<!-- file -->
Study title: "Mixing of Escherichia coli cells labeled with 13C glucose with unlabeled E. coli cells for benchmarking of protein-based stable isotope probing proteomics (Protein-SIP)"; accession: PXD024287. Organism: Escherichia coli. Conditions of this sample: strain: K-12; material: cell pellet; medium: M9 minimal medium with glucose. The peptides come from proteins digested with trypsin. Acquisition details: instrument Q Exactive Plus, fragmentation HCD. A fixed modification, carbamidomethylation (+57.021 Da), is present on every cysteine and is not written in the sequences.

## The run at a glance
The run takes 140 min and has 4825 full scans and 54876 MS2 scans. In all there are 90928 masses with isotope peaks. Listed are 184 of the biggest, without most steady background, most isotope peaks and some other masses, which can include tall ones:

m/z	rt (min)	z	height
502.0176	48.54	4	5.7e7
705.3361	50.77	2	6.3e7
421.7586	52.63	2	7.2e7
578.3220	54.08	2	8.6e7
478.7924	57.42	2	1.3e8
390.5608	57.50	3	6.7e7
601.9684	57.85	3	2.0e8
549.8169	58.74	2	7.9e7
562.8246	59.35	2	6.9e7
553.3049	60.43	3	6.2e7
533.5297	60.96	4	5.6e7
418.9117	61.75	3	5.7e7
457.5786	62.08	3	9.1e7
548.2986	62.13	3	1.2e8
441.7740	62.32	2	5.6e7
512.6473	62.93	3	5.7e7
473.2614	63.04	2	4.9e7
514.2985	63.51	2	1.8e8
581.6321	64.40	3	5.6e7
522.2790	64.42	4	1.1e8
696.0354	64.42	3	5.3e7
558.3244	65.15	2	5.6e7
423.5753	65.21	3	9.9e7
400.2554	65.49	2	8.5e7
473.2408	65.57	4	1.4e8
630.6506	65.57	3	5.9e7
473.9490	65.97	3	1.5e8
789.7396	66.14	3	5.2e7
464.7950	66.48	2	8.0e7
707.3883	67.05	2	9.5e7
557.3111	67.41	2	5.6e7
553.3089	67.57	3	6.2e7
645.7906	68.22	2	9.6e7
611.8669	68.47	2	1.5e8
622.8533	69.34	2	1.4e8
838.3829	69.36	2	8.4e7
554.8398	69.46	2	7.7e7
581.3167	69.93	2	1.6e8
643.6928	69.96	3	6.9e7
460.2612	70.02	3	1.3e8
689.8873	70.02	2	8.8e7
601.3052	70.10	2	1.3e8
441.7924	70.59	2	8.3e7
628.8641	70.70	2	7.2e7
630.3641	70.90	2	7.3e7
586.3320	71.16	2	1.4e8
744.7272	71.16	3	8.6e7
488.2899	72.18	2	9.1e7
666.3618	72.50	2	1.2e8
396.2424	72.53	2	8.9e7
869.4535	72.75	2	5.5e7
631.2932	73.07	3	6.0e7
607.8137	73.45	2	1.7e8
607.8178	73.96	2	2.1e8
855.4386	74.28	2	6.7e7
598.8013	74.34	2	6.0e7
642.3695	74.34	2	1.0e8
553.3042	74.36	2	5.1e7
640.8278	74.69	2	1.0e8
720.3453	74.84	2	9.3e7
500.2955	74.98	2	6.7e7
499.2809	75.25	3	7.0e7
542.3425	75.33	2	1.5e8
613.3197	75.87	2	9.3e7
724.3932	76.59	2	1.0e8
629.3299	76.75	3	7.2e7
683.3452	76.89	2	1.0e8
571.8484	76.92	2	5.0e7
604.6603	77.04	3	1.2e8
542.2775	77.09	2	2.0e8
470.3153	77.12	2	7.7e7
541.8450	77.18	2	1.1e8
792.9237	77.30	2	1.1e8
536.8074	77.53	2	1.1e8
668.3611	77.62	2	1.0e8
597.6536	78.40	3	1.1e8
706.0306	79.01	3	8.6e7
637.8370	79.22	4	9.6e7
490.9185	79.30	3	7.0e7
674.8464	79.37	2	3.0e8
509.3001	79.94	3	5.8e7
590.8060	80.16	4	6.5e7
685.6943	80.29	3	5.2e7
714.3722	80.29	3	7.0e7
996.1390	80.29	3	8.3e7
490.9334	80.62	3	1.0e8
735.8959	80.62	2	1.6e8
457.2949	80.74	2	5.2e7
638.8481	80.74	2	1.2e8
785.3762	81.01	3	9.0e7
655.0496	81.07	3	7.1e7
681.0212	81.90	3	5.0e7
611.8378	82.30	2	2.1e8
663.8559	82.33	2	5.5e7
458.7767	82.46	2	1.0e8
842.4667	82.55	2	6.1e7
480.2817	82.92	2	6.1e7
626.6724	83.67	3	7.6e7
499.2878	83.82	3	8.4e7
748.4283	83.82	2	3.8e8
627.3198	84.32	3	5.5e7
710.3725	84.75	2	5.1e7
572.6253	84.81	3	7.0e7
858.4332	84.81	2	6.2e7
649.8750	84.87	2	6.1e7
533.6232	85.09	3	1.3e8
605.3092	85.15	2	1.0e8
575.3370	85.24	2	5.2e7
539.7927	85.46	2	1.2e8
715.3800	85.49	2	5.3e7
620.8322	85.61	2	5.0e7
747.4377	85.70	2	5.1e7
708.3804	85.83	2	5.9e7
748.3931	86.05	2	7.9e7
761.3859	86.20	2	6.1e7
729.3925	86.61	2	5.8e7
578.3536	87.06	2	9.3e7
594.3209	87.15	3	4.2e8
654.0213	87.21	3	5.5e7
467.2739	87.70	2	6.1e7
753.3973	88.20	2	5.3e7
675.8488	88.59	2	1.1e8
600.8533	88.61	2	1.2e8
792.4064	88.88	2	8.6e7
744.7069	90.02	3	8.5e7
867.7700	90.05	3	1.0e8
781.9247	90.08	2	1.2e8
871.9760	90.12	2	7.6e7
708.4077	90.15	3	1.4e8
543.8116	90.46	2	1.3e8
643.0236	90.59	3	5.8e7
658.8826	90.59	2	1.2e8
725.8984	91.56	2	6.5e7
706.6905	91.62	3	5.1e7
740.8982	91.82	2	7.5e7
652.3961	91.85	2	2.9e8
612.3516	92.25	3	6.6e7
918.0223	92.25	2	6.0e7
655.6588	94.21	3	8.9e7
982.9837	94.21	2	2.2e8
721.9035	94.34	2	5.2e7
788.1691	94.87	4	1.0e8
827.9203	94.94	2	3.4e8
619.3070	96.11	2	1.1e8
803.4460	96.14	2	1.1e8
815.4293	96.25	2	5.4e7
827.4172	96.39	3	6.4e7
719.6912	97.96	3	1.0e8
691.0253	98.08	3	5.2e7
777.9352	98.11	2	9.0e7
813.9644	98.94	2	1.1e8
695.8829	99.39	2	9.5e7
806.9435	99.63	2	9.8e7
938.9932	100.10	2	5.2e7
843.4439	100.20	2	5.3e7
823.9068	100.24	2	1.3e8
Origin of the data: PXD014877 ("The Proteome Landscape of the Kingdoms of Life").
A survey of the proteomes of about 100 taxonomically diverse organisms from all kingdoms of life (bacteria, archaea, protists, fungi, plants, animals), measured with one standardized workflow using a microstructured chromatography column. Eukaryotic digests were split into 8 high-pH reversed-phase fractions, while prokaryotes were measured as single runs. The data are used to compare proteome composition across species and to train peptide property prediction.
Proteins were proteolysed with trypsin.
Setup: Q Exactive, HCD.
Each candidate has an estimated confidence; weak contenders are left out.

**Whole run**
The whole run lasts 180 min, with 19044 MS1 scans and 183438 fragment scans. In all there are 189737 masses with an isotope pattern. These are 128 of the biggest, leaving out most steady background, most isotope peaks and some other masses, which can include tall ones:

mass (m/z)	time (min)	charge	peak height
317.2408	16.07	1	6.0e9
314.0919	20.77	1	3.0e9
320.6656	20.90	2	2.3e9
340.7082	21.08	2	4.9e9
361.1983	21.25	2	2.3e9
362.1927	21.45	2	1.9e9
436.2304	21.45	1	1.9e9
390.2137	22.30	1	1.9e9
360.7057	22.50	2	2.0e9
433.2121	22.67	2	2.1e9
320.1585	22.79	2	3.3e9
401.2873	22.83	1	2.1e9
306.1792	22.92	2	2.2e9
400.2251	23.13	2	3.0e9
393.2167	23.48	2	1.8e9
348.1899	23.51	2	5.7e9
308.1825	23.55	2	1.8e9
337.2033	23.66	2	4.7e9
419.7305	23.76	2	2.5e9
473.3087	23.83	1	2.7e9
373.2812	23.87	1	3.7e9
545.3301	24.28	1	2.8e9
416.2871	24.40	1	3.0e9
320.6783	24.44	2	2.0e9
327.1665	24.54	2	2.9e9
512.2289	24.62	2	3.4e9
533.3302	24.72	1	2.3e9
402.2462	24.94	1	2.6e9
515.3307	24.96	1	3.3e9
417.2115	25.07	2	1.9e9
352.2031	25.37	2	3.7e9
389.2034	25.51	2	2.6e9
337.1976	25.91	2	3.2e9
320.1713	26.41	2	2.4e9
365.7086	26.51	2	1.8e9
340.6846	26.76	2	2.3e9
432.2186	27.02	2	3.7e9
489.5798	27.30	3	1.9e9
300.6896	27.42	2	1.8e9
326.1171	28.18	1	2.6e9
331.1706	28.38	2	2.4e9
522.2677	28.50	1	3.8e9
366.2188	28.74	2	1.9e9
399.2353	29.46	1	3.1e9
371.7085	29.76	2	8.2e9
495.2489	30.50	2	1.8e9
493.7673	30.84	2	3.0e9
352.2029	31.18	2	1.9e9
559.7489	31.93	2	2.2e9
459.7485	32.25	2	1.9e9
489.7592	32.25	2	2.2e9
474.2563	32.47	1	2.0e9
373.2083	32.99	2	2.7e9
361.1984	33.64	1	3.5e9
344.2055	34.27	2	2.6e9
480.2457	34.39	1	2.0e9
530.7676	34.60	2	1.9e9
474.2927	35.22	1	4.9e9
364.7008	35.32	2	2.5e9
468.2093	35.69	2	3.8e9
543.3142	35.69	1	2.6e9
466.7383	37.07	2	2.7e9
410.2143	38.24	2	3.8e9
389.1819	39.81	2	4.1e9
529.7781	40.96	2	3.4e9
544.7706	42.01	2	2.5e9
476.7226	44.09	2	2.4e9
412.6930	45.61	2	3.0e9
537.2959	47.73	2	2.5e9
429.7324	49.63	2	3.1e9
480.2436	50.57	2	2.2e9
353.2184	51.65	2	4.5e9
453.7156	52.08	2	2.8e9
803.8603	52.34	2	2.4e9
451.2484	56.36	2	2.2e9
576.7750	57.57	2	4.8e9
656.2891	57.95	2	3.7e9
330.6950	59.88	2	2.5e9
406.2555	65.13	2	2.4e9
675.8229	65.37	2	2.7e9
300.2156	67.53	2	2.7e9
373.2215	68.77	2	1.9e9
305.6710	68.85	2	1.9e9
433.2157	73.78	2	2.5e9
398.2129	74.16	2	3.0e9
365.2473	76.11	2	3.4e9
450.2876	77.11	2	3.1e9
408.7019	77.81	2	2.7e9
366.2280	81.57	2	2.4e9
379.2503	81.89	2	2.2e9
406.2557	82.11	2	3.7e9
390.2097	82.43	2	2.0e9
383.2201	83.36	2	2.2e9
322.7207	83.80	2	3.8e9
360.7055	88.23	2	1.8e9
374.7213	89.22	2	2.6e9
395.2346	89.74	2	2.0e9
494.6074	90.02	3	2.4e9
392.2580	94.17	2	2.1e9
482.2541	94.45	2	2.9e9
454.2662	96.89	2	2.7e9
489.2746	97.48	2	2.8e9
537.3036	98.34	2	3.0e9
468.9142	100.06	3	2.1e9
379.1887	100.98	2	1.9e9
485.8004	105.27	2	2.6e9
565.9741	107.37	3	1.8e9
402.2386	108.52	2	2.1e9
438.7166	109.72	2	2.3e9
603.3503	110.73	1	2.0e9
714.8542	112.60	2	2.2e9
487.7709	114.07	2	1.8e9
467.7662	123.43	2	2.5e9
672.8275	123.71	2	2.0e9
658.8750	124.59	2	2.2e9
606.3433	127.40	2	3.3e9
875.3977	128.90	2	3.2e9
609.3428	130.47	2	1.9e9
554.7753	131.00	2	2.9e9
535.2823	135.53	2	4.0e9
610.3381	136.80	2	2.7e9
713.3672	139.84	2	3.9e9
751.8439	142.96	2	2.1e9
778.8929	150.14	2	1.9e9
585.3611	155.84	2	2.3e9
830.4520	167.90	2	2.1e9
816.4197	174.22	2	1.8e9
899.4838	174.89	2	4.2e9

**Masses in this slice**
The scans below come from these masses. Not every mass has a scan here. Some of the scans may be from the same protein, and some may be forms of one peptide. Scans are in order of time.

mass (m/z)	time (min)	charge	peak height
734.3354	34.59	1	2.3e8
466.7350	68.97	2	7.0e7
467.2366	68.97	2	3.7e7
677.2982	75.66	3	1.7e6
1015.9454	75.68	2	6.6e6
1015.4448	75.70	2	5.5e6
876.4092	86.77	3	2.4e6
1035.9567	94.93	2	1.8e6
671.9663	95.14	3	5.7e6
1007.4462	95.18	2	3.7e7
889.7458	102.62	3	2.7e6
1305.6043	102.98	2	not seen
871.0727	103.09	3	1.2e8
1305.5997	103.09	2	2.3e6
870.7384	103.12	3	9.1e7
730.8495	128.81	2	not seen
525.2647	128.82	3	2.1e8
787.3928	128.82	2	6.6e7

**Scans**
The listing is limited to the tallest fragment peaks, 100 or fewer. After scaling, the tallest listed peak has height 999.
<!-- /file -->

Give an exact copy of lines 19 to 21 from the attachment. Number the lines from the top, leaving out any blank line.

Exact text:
441.7740	62.32	2	5.6e7
512.6473	62.93	3	5.7e7
473.2614	63.04	2	4.9e7